Teachers conduct bioenergy research at UW-Madison during summer vacation

Just days after shepherding their science students out of the classroom and into the less structured days of summer, Cherrie Anne Maner and Lisa Sorlie were already traveling to the University of Wisconsin–Madison campus to hone their research skills and …

The island of giant mice

Two thousand miles east of the coast of Argentina, Gough Island rises out of the Atlantic Ocean in an awesome display of ancient volcanic activity. A green carpet of windswept mosses and grasses covers 35 square miles of jagged peaks …

Another name on the wall: CALS vegetable breeders leave their mark

Tucked behind campus’ Walnut Street Greenhouses sits a nondescript brick building known colloquially as the “Carrot and Beet Lab.” It doesn’t look like much, but its exterior tells the story of an important campus legacy. Etched into its walls are …

Biochemistry 501 brings technology and flipped classroom to summer term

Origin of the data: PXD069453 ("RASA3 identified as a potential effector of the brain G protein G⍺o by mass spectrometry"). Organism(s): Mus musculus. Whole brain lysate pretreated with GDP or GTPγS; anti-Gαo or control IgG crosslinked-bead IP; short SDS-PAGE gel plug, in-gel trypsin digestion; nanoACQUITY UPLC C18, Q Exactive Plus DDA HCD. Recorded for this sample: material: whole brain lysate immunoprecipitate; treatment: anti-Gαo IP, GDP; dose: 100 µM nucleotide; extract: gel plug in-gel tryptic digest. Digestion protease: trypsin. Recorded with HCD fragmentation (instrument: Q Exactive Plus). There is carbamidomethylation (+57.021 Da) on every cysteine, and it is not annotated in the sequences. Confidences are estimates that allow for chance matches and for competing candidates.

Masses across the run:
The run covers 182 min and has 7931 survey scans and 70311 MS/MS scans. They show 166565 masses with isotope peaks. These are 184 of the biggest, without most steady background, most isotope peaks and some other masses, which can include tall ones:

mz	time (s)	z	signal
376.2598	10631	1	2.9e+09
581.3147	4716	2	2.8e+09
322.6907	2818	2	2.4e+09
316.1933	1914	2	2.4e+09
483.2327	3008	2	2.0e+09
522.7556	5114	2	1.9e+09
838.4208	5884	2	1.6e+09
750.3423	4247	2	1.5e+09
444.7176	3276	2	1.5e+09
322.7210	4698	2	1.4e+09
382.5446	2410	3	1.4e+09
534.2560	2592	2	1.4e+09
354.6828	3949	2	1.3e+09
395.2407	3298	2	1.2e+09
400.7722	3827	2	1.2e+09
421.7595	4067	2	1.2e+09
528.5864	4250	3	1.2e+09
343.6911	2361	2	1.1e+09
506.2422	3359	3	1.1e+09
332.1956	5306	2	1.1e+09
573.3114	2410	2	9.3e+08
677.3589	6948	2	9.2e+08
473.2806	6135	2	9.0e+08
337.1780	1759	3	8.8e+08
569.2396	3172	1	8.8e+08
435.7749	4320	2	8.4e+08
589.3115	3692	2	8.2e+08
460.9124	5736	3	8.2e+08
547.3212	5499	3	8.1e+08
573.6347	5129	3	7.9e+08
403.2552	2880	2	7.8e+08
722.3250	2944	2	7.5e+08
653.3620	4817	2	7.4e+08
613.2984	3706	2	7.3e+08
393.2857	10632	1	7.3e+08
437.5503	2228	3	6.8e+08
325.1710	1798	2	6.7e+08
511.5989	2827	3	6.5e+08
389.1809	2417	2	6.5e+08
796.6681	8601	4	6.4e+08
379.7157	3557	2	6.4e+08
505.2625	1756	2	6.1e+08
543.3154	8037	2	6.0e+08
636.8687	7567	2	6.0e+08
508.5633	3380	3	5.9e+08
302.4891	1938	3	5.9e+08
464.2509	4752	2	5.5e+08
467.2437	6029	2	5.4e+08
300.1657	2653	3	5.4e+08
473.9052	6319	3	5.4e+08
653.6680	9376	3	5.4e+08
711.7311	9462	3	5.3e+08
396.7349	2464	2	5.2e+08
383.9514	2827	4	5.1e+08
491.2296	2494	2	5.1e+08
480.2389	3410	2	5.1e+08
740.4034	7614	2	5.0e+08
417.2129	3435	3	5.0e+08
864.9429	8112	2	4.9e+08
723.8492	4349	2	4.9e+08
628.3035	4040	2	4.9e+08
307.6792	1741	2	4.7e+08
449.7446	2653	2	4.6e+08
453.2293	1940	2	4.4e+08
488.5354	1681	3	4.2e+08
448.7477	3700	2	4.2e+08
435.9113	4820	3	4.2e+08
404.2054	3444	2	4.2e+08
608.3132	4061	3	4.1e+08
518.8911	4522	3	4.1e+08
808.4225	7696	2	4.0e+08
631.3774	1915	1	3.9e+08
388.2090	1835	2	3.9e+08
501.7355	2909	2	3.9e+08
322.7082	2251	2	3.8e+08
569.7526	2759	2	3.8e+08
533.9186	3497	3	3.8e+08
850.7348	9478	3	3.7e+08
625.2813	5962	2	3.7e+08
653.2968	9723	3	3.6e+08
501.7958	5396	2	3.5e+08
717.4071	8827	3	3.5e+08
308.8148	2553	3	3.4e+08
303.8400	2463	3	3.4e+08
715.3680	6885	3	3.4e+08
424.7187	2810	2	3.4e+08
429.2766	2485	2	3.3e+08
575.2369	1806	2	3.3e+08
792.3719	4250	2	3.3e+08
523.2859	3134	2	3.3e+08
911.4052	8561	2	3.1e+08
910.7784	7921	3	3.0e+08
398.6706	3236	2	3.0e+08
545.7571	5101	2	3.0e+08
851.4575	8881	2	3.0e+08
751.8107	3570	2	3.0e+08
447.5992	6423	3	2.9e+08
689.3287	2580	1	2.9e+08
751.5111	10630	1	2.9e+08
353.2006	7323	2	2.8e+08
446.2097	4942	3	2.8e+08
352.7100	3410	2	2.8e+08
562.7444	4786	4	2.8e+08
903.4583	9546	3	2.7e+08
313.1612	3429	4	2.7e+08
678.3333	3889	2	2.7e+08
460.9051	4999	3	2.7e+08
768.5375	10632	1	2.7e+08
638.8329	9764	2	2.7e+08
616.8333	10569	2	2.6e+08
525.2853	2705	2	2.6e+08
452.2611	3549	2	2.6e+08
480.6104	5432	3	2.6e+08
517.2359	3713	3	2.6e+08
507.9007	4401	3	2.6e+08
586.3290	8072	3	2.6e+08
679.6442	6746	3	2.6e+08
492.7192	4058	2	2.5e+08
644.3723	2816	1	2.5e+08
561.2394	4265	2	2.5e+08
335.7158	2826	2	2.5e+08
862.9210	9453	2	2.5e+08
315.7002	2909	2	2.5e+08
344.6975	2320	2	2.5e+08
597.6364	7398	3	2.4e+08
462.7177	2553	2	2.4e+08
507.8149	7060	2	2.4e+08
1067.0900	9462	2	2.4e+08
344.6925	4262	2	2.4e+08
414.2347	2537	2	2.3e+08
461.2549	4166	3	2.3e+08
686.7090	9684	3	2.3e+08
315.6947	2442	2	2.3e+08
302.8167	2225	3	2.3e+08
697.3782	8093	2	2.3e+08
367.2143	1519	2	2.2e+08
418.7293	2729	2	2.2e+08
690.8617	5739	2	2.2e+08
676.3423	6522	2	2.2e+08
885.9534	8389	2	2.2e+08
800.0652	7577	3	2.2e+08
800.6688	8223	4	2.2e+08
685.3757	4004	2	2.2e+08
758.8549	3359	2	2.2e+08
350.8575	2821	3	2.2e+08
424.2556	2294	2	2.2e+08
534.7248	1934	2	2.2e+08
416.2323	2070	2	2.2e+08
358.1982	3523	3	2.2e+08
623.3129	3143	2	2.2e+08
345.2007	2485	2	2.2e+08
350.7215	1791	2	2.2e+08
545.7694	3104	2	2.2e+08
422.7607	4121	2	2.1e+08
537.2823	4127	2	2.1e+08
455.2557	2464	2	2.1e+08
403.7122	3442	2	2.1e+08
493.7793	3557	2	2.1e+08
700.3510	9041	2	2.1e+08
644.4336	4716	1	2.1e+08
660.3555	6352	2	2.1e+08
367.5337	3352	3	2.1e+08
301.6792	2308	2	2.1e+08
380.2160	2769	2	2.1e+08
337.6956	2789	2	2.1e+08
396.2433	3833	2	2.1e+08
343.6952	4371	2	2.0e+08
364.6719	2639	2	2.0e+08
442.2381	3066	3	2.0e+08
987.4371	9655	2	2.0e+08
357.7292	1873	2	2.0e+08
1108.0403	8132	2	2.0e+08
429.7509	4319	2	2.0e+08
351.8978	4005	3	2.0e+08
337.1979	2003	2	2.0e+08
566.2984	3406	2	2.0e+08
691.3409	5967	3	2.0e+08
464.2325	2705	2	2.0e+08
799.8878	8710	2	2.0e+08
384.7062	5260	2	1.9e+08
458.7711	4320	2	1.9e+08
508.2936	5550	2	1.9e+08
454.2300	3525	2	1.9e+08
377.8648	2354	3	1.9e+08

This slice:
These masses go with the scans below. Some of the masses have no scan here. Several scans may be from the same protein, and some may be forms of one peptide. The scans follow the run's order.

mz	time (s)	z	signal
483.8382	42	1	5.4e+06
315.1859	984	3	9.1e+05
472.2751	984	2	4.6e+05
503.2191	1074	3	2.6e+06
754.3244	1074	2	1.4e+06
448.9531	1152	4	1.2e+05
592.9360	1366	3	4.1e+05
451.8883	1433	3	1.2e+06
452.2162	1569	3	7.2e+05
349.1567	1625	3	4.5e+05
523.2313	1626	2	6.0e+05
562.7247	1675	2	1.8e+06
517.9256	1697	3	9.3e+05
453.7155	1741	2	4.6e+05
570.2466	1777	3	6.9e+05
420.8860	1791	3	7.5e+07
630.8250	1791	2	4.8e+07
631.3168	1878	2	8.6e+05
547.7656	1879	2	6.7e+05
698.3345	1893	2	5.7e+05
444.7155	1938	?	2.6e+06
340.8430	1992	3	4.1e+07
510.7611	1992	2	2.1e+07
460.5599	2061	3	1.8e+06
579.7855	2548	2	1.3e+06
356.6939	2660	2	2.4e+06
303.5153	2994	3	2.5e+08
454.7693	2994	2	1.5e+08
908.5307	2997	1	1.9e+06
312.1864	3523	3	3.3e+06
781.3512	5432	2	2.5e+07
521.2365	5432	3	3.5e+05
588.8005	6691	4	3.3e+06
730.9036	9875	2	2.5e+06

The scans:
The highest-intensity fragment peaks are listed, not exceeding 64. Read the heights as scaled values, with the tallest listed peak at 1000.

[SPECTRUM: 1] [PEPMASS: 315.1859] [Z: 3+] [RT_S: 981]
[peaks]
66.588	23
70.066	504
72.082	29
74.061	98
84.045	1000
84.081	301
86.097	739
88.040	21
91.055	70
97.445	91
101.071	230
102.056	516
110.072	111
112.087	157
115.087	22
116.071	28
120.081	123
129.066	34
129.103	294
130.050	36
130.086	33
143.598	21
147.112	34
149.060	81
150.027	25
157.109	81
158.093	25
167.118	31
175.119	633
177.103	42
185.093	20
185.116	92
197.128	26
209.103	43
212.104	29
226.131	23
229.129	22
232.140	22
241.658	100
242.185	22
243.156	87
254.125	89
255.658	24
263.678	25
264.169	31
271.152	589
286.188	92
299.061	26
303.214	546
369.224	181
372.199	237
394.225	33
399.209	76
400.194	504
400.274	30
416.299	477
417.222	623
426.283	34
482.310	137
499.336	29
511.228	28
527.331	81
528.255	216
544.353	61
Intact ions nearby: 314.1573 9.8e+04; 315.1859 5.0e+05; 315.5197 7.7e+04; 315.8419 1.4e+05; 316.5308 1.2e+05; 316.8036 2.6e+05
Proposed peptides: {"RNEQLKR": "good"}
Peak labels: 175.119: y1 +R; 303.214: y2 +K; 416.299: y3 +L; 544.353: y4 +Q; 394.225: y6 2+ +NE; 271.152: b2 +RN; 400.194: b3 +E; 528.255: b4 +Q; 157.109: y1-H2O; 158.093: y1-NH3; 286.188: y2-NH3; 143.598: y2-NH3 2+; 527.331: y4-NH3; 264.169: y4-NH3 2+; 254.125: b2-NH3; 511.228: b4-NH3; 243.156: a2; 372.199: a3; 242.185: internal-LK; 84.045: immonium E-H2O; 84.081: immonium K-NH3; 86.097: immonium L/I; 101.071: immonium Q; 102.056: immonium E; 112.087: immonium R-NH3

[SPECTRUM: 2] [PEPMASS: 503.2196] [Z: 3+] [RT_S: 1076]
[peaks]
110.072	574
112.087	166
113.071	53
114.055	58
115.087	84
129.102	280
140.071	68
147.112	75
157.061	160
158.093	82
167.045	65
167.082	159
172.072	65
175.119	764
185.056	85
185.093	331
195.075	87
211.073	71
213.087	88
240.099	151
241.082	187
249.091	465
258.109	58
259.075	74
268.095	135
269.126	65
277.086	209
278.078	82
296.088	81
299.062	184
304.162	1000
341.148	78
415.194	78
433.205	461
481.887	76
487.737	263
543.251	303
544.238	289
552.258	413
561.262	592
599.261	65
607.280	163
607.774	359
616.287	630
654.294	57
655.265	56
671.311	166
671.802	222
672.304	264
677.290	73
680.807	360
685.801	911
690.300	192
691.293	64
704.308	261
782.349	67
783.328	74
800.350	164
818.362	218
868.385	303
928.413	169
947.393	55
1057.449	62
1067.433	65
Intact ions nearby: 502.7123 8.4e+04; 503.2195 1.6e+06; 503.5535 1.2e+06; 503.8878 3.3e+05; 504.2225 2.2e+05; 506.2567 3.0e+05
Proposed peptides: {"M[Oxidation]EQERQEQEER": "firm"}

Biochemistry 501: Introduction to Biochemistry is being taught in the summer for the first time, and with the support of a grant to bring active learning and technology into the classroom, the class has all the right elements for success. …

Teen workshop participants turn their camera on northern Wisconsin flooding

Life sciences communication professor Patty Loew and instructor Don Stanley went into this summer’s Tribal Youth Media Workshop at the Bad River Ojibwe Reservation with the goal of helping participants learn how to tell environmental stories. But the torrential rains …

Hancock Ag Research Station celebrates centennial on July 28

The University of Wisconsin-Madison Hancock Agricultural Research Station will celebrate its 100th anniversary on Thursday, July 28 with an expanded set of events during the station’s annual Potato and Vegetable Research Field Day. The public is invited to attend all—or …

APL report highlights status of Hmong in the Badger State

The population of Hmong in Wisconsin is still growing, but more slowly than in the 1990s—and, as of 2010, most Hmong living in Wisconsin were born in the United States. While the 1990s saw a significant reduction in poverty among …

Five things everyone should know about the future of agriculture

1. Apps are critical to ag. Farmers use mobile technology for many things, including turning irrigation and other equipment on or off, maintaining pest counts from field scouting, identifying bugs, checking field records, reviewing soil types, ensuring site-specific planting or production …